The key is to develop the business analytics and IT infrastructure that will allow for the identification and sale of the highest margin product in order to serve customer’s needs at the right price. This also allows for the appropriate charge to the customer for the ancillary services and the delivery method he or she enjoys.

  1. Back Office Efficiency

Many distribution businesses maintain a back office that is inert, too large and costly. By virtue of their business model, large distribution businesses operate via geographically dispersed distribution centers. Lack of an integrated ERP (Enterprise Resource Planning) solution and the absence of a standardized operating platform often create a detrimentally decentralized management structure. This leads to a large discrepancy in customer experience, in product and service offerings, and in the quality of operations across geographies. Furthermore, it may lead to an erosion of the leverage the distributor otherwise would be able to exercise on its suppliers. Lastly, it creates duplication in management and support structures – efforts and costs that can easily be avoided. In a successful distribution business, the operating system and the SKU management should be centrally managed, with the execution residing in the different regions, but based on a provided prescriptive playbook.

  1. Network Optimization

A large number of distribution businesses operate from a suboptimal set of distribution centers. Often their network consists of a combination of too many facilities and less than optimally located distribution centers from a geographic perspective. This leads to duplicative inventory and inflated working capital requirements. A distribution business needs to constantly assess the size and location of its distribution facilities, so it can live up to its (next day) customer delivery promises from the fewest number of distribution centers. Case studies show huge savings can be generated in the area of network optimization, with a payback that often is less than 12 months, while at the same point in time enhancing the overall customer experience.

  1. E-commerce

Since an online sales model does not require brick and mortar, and it does not require a direct sales force and the related costs, the bottom-line profitability of e-commerce sales vastly exceeds the profitability of the same SKU through another sales channel. A successful e-commerce sales effort requires a user-friendly web experience, impactful SEO efforts, detailed product information, breadth and availability of inventory, and on-time delivery of the entire order. It is also essential to have a simple return policy and a great back office to deal with product information, defects, and returns. Online sales may be boosted through the creation of an online user community consisting of customers who have purchased the product and can provide others with first-hand product information and applicability. Most often than not, e-commerce is one of the channels through which sales can be generated, in a multi-channel strategy that also includes direct sales and catalog sales. It is most certainly the most cost-effective and agile sales channel.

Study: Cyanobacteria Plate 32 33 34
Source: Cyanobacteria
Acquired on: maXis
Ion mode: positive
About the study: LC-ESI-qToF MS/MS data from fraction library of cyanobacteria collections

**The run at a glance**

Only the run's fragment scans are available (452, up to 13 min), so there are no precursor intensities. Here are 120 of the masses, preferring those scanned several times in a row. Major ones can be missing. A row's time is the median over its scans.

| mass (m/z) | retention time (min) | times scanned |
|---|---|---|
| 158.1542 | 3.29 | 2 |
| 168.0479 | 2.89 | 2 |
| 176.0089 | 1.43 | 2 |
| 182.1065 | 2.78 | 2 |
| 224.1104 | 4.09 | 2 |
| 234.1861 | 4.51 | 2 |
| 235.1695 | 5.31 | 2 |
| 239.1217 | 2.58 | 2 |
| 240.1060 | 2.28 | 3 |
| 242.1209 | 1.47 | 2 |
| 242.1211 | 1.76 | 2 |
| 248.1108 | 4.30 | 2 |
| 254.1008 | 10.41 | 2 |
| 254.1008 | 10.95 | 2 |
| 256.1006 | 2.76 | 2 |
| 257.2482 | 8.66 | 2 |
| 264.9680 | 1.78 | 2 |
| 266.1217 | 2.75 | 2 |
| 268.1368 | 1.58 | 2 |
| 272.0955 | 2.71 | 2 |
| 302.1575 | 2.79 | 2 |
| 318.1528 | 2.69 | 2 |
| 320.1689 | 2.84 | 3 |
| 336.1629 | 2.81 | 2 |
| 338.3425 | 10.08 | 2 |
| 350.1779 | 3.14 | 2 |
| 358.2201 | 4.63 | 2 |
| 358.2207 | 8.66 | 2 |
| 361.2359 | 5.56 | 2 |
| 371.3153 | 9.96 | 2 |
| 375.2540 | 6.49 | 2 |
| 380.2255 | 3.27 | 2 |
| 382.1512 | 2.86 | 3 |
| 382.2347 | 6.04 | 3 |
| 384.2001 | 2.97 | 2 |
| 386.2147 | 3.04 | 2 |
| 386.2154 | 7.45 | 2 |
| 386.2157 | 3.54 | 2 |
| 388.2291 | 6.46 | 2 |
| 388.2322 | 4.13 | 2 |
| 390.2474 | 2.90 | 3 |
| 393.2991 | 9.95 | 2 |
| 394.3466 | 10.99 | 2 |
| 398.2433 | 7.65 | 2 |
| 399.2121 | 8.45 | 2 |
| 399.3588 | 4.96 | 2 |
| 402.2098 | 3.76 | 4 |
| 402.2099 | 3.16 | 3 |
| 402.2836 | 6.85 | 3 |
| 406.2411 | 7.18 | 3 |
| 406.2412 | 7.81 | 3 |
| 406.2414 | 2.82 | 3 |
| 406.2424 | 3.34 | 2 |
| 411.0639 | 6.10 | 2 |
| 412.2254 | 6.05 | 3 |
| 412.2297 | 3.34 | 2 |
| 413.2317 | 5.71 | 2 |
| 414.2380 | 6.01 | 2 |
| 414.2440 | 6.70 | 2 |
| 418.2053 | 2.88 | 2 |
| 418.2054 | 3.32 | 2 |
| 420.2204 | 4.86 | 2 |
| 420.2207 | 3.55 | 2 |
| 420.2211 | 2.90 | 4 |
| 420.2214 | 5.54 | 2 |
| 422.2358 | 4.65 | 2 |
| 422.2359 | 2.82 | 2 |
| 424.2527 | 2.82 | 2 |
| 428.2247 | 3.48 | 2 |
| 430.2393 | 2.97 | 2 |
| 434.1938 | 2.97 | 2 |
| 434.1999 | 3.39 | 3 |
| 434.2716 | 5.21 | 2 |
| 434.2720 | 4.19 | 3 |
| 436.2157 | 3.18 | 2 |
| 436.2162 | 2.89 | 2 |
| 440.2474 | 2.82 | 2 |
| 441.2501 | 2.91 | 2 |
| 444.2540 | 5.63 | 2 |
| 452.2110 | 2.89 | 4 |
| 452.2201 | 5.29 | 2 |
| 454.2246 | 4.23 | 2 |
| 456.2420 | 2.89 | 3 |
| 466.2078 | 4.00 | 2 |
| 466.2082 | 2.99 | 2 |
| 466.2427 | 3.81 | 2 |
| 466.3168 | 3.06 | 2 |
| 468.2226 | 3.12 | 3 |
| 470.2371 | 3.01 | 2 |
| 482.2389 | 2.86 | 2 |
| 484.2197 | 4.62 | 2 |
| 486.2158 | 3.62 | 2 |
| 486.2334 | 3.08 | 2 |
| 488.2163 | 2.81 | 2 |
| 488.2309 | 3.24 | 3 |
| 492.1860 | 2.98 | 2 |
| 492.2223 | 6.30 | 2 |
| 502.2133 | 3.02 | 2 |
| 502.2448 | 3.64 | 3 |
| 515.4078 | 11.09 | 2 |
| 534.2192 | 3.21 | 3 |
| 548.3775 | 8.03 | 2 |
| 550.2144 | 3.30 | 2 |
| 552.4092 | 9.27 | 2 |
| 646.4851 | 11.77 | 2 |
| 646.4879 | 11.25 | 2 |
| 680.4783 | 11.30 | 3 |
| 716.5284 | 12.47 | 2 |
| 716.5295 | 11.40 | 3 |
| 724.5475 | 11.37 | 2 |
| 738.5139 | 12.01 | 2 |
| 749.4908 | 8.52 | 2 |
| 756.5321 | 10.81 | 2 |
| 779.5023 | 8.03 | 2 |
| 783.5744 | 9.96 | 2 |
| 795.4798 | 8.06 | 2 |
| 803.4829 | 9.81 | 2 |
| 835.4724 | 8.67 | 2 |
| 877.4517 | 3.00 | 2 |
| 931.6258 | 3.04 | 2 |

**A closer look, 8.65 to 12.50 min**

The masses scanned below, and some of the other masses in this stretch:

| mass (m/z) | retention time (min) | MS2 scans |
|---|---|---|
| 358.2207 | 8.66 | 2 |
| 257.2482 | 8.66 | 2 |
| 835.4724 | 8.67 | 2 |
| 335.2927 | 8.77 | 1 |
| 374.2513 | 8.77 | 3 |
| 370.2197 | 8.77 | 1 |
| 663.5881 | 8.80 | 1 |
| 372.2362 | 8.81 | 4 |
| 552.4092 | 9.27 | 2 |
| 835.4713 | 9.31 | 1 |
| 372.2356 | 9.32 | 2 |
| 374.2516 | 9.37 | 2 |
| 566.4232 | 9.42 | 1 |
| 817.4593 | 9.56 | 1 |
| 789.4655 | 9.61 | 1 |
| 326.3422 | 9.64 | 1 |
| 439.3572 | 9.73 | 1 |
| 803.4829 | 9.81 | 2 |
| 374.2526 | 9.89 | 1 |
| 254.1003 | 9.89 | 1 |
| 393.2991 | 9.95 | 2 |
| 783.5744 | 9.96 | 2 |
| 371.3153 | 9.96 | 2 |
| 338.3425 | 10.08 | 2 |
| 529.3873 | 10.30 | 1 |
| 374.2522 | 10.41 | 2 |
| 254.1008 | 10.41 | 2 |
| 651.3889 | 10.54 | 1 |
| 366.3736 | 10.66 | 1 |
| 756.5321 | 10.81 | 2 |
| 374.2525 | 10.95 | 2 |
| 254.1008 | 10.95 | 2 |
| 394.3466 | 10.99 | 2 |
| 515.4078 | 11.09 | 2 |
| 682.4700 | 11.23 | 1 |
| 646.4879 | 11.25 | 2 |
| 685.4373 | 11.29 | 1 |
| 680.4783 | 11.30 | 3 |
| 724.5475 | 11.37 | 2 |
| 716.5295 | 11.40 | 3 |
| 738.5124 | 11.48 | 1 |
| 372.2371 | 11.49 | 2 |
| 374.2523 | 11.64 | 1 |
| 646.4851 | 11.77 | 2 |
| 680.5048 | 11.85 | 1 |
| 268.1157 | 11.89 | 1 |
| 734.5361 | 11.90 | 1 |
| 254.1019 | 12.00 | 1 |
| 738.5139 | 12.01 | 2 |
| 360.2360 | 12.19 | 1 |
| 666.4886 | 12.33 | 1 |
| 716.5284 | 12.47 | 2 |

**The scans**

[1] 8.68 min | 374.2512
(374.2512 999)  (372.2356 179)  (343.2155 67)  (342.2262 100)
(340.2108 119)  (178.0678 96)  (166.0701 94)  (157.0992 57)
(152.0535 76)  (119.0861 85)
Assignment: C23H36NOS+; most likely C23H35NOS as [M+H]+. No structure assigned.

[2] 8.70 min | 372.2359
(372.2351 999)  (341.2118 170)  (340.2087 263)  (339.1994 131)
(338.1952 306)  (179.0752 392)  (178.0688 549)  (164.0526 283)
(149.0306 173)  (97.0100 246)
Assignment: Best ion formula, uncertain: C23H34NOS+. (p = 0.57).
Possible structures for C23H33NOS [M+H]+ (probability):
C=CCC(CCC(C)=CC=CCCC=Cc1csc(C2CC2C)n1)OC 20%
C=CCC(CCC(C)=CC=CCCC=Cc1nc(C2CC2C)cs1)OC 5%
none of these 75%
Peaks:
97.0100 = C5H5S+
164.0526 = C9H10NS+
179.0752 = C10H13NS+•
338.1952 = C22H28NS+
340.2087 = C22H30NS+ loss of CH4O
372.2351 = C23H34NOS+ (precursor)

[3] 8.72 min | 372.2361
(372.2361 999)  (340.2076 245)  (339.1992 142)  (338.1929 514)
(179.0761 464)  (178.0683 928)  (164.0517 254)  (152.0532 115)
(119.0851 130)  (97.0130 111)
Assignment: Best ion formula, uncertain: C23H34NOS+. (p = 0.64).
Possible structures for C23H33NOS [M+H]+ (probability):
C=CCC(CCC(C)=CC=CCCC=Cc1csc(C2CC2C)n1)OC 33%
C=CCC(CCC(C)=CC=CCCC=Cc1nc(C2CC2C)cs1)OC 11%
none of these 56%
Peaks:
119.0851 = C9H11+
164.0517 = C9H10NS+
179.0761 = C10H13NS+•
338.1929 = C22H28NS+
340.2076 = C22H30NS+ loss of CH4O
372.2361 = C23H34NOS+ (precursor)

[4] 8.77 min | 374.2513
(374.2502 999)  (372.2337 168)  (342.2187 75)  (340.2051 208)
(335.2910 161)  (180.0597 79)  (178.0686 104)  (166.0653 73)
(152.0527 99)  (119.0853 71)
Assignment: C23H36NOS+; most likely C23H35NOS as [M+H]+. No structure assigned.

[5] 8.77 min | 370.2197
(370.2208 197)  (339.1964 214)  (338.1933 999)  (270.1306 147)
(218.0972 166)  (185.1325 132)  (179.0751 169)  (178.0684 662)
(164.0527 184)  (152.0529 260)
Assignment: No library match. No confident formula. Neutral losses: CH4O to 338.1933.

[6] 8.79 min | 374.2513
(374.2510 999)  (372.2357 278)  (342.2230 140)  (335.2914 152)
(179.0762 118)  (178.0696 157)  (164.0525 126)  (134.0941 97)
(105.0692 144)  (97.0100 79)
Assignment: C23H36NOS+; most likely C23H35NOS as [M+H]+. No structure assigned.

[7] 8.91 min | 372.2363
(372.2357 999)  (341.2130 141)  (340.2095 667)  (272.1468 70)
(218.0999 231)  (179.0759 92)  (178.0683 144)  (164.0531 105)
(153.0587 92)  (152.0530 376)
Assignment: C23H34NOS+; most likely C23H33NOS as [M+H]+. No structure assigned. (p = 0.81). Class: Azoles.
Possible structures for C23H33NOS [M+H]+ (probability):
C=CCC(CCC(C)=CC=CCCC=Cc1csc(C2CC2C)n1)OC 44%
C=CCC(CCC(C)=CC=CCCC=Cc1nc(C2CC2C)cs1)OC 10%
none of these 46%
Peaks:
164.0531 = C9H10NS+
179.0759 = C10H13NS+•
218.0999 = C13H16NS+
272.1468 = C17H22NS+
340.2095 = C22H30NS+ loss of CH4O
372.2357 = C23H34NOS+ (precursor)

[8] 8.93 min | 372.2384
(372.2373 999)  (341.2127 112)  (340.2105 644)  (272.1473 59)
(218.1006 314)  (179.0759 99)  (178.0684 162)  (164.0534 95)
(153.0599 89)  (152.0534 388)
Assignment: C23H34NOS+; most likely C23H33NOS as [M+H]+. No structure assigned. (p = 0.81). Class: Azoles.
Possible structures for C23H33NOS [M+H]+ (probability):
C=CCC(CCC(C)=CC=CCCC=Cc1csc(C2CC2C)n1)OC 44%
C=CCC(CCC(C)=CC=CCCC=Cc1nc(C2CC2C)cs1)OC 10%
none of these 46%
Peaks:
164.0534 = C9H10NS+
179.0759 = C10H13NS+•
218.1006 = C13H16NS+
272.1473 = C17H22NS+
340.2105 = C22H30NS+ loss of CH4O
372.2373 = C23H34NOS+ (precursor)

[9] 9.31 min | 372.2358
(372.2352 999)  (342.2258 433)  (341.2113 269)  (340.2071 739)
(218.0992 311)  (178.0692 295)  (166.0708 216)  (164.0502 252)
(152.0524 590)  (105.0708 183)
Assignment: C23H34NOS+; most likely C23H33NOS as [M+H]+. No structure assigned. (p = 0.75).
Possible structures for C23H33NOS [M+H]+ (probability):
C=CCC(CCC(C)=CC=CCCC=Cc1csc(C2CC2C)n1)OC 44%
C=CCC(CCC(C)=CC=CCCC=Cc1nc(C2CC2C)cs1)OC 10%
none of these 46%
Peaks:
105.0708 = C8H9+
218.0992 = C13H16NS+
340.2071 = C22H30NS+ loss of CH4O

1. ERP-Solutions (Enterprise Resource Planning)

A distribution business may handle as many as 1 million distinct SKUs. In order to effectively run the distribution organization, it is imperative the company has real-time global inventory visibility to know exactly where different SKUs are stocked. This level of visibility allows for the avoidance of duplicative inventory, the calculation of appropriate inventory levels in the network through demand forecasting, and the minimization of risk of obsolescence. In many regards, the ERP solution is the engine of the distribution organization and is an invaluable part of network optimization. While implementation of a state-of-the-art ERP solution may be costly and time-consuming, with the cost amounting to as much as the equivalent of one year EBITDA (Earnings Before Interest, Taxes, Appreciation & Amortization), it is hard to imagine a world-class distributor that does not possess such a tool. 

  1. Customer and Supplier Segmentation

In any distribution business, there are a number of items that are high volume. Conversely, there typically are a number of products that are only sold very occasionally and may have a negative impact on the profitability of the organization. In a similar vein, the average distribution business will spend time, effort and money maintaining relations with suppliers who provide low-demand products. It is important to continually reassess the contribution margin of low-selling items and to cut certain parts of the long tail, both in product and in supplier range.

  1. Private Label

A distributor can significantly enhance its gross margins by focusing on the sale of private-label items, or items that have the desired functionality but that are being sourced through contract manufacturing and branded under a proprietary brand name. Certain competing suppliers may react negatively towards competing private-label products. Nevertheless, in the area of more generic SKUs, a distributor should aim at selling its own branded products and ideally, private labels will constitute 15% or more of overall revenue.